Numbers 103. Report of Captain Frederick M. Edgell, First New Hampshire Battery.1
HEADQUARTERS FIRST NEW HAMPSHIRE BATTERY, Before Petersburg, Va., September 1, 1864.
On the night of the 12th [June], by order of Colonel Tidball, the battery withdrew from position and moved with the reserve batteries,
*For portion of report (here omitted) covering operations from May 3 to June 12, 1864, see Vol. XXXVI, Part I, p. 518.
reaching Whitehall at 4 a. m. of the 13th. Resumed the march at 10 a. m., and crossing the Chickahominy at Long Bridge reached the James River at Wilcox’s Landing at 9 p. m. and encamped. Remained at Wilcox’s awaiting transportation during the 14th. At 3 p. m. of the 15th the battery was embarked on the steamers Monohauset and General Hooker, and crossed to Wind-Mill Point, and then moving up about a mile went into park near the Prince George road.
At 6 a. m. on the 16th marched toward Petersburg, and arrived at the front at 5 p. m., and immediately went into position about 300 yards to the left of the Beatty house, and on the immediate right of Dwight’s battery (A, First Rhode Island Artillery). Our troops assaulting at 6 p. m., the enemy opened vigorously from his batteries near the Avery house, which was promptly replied to. At dark, by command of General Birney, commanding the corps, the battery was placed in position in front of the Beatty house, and commenced throwing shell through the woods at 1,200 yards range, continuing about one hour. One section was the ordered to take position on the left of the City Point and Petersburg road, by General Birney, and open fire on the city at 3,000 yards’ range. This fire was kept up during the night at intervals of ten minutes, and also during the 17th, the shells falling into the city.
On the morning of the 17th my left section was advanced about 700 yards, taking position across the ravine on the immediate right of Roder’s battery (K, Fourth United States), and opened fire on the enemy’s works, remaining in this position until the 18th. The battery expended during the last three days 440 rounds of ammunition.
At 10 a. m. on the 18th, by order of Colonel Tidball, the left section rejoined the right and both advanced to a position about 100 yards to the left of the Hare house, and opened upon the enemy’s works beyond the Norfolk railroad.
On the 20th, by order of General Birney, the firing on the enemy’s works was continued till 11 a. m., and a few shell were also thrown into the city. At midnight my battery was relieved by the Second Maine Battery, of the Ninth Corps, and went into park near the Beatty house. Expended during the last three days 138 rounds of shell.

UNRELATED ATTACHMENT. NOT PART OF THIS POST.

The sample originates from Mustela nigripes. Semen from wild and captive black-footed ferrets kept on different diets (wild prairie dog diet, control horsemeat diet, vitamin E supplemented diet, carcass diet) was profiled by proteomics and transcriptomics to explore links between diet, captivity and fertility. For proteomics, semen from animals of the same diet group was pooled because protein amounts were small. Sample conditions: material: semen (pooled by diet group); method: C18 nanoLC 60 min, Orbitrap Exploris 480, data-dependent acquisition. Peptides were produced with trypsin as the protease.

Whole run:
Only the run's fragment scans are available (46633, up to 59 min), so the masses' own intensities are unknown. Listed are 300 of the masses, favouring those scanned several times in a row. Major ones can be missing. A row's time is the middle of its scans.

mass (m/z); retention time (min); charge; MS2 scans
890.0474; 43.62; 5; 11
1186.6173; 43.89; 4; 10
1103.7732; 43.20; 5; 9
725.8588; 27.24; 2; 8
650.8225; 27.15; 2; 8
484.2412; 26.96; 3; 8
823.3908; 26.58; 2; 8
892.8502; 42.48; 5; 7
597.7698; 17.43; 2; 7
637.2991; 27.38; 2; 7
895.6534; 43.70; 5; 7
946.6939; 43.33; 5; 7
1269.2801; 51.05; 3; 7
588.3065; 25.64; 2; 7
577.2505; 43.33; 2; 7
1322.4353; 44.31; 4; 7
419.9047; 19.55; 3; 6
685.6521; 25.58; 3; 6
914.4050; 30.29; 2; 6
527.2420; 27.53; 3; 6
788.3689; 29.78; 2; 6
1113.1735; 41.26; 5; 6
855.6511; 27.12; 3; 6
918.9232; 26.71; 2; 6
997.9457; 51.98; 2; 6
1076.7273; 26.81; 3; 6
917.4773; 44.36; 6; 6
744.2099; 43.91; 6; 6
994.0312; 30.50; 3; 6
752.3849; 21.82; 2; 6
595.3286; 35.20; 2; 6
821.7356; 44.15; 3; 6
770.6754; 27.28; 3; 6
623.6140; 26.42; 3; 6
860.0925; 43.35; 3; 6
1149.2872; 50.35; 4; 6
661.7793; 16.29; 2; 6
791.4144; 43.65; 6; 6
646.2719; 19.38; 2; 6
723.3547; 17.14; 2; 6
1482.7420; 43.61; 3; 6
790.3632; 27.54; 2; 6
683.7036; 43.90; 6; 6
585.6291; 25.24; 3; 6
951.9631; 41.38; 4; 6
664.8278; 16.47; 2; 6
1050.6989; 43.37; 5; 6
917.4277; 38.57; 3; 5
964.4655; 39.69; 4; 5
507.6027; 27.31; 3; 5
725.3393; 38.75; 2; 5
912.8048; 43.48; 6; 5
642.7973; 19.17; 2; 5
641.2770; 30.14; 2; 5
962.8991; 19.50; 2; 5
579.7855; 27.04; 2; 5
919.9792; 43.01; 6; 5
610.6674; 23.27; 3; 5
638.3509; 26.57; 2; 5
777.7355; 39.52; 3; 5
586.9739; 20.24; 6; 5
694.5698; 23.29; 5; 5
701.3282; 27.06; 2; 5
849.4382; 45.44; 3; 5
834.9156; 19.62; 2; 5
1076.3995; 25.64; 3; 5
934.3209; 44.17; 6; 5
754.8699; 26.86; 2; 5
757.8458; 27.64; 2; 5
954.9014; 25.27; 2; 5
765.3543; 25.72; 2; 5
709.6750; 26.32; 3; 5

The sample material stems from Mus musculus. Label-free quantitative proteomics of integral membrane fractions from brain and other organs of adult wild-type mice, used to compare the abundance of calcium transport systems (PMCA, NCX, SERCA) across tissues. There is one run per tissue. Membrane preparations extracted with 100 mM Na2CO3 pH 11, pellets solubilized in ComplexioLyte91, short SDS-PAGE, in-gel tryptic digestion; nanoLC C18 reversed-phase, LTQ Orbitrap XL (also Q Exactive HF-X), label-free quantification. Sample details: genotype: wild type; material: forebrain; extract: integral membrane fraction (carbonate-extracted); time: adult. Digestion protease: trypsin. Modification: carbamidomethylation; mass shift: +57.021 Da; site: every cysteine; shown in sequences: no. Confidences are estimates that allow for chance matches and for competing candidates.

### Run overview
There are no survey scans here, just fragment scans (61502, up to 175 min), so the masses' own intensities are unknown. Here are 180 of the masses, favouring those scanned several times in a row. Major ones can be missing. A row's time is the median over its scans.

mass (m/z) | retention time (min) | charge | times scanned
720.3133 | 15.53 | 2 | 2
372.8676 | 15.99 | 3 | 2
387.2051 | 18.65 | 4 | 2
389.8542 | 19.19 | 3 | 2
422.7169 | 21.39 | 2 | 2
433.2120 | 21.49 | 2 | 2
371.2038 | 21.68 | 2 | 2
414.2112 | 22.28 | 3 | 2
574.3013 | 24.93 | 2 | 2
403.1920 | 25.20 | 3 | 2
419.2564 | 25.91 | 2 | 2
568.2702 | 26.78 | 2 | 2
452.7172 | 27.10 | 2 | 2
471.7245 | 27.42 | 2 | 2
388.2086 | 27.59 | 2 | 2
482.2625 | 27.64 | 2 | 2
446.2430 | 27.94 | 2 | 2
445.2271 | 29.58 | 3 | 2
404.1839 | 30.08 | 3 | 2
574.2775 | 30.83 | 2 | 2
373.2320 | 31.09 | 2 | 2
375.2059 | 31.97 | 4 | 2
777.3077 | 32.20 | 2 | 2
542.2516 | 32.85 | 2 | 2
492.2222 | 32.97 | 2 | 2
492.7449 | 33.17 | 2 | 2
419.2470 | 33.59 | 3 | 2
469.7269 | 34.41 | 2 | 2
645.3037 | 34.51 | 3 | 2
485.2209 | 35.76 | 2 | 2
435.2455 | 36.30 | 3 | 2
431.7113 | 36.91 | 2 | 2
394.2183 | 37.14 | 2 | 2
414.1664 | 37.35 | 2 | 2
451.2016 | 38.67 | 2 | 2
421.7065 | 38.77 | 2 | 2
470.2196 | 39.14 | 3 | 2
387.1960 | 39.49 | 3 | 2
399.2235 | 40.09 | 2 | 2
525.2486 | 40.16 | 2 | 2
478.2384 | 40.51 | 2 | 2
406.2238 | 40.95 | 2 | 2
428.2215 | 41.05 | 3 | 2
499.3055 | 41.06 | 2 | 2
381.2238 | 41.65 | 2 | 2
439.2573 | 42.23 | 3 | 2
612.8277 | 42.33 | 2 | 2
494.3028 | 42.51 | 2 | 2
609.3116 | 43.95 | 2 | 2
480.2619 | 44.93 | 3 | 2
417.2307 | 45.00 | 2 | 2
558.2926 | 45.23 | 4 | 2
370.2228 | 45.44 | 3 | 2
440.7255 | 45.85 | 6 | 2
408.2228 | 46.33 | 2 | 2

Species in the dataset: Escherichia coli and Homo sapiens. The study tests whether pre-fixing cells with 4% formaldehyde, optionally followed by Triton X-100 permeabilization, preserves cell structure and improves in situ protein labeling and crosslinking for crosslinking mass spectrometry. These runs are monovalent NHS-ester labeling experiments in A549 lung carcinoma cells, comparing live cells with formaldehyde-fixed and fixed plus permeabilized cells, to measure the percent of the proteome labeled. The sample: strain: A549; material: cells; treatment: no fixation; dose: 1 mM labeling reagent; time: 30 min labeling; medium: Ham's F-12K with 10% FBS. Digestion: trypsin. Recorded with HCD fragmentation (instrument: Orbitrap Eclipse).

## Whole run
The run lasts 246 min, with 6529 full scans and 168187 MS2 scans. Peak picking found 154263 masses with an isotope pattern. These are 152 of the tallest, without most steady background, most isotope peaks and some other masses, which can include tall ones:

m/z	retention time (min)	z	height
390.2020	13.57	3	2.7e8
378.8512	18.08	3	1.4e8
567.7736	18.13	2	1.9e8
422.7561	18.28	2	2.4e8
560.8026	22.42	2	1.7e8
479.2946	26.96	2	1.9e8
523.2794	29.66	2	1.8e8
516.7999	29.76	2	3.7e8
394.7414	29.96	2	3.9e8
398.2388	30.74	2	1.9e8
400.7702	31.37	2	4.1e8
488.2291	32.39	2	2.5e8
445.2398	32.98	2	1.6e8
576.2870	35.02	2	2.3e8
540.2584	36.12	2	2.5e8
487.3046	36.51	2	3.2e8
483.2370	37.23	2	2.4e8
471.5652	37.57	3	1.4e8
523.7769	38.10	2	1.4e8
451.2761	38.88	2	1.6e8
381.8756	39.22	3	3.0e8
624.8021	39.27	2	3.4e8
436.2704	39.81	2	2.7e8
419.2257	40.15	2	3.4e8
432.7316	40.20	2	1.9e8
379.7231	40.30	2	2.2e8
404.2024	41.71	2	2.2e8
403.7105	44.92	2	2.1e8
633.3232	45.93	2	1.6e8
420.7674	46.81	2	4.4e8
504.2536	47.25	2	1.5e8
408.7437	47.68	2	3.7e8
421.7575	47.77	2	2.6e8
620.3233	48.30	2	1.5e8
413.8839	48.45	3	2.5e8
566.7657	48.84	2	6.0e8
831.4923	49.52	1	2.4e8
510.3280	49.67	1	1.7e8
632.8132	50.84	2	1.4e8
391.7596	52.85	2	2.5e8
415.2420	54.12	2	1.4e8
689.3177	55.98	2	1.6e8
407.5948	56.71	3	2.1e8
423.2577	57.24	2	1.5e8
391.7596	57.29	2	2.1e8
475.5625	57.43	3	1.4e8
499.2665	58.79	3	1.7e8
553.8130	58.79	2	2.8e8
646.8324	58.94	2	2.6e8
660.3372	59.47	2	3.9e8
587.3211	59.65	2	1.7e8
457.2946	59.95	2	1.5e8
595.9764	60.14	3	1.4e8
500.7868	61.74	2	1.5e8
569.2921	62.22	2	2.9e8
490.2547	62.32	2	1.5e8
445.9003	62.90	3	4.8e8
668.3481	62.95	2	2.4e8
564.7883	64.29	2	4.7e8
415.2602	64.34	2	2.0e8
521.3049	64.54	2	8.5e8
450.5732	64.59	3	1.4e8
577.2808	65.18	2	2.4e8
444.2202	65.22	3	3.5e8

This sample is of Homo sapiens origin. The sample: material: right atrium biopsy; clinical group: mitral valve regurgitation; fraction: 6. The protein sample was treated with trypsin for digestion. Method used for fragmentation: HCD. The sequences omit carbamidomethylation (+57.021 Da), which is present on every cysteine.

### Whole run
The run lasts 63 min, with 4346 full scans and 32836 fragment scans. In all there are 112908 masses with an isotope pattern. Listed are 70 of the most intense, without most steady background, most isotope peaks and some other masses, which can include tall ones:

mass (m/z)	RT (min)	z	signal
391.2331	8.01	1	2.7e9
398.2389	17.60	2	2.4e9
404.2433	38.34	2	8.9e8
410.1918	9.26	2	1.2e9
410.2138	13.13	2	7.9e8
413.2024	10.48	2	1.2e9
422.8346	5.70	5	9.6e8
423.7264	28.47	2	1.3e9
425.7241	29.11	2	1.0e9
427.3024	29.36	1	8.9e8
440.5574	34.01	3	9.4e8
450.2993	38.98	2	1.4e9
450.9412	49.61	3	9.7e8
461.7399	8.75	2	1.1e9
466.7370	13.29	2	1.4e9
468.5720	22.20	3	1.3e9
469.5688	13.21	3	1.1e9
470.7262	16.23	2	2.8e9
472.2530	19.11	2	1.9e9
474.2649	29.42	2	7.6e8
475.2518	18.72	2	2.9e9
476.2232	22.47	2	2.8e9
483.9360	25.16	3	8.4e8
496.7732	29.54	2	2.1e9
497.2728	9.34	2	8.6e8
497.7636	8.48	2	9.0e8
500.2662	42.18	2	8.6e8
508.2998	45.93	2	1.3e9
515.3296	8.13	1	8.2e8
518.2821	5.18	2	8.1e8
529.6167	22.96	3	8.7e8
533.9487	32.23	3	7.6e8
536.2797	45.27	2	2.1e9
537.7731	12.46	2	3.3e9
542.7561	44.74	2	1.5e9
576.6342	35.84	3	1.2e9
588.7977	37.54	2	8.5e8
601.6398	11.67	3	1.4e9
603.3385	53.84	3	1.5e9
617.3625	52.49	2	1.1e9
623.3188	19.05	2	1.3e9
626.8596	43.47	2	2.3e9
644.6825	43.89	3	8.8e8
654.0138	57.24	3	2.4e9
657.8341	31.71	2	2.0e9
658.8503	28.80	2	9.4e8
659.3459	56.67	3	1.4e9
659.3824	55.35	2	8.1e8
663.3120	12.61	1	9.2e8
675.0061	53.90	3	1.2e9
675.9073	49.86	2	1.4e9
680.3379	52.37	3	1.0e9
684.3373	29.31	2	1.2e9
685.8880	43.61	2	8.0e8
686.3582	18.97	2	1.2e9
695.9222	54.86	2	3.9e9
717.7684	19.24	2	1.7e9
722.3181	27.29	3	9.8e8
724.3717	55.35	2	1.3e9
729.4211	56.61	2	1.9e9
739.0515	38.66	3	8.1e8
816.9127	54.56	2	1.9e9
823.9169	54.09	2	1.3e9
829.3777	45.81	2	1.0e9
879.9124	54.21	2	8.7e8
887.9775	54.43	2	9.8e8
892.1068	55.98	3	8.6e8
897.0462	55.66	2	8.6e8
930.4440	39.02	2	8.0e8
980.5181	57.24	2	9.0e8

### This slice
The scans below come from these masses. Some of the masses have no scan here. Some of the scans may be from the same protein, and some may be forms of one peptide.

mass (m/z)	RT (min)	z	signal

On the 21st moved with the reserve batteries into park near the Jones’ house.
On the 22d, about 4 p. m., the enemy assaulted our lines to the left of the plank road with some success, and the reserve batteries were quickly placed in position at the Jones house. My battery remained here until the 25th and then went into camp in the woods near the Jones house.
At 2 o’clock on the morning of the 28th relieved Dwight’s battery on the front line, remaining until July 4, when I was in turn relieved by Ricketts’ battery (F, First Pennsylvania), and returned to camp.
At midnight of the 11th of July, by order of Major Hazard, commanding Artillery Brigade, took position near the Williams house, remaining till 3 p. m. of the 12th.
On the 13th, having been assigned to Gibbon’s division, moved with that command to camp near the Southall house. The battery remained in this position until the 22nd of July, when, by order of Colonel Smyth, commanding Second Division, took position in the inclosed work near the Norfolk railroad (rear line) relieving Durell’s battery, of the Ninth Corps.
On the 26th the battery was assigned to General Mott’s division, and marched at 5 p. m., and, crossing the Appomattox at Point of Rocks at midnight, reached and crossed the James at Deep Bottom early on the
morning of the 27th. At 6 a. m., by order of General Mott, took position in the oak grove about a mile from the river, and engaged a 12-pounder battery of the enemy at 1,000 yards distance, exploding a chest, and silencing the battery with fifty-two rounds of percussion-shell. The only damage to my battery was one caisson slightly injured, and the horses killed. About 3 p. m., by order of Major Hazard, went into park near the river.
At dark on the 29th started with the reserve batteries of the corps on the return to Petersburg, arriving near headquarters Eighteenth Corps about sunrise of the 30th, but did not take part in the attack of that day.
On the 31st went into camp near Deserted House.
The casualties during this campaign have been very few-1 officer and 8 men severely, and as many more slightly wounded. The losses in material have been proportionally light.
The behavior of the officers and men has been all that could be desired.
Respectfully, your obedient servant,
F. M. EDGELL,
Captain First New Hampshire Battery.
Lieutenant U. D. EDDY,
Actg. Asst. Adjt. General, Artillery Brigade, Second Corps.
- The War of the Rebellion: A Compilation of the Official Records of the Union and Confederate Armies, Volume XL, Part 1 (Serial Number 80), pages 429-431 ↩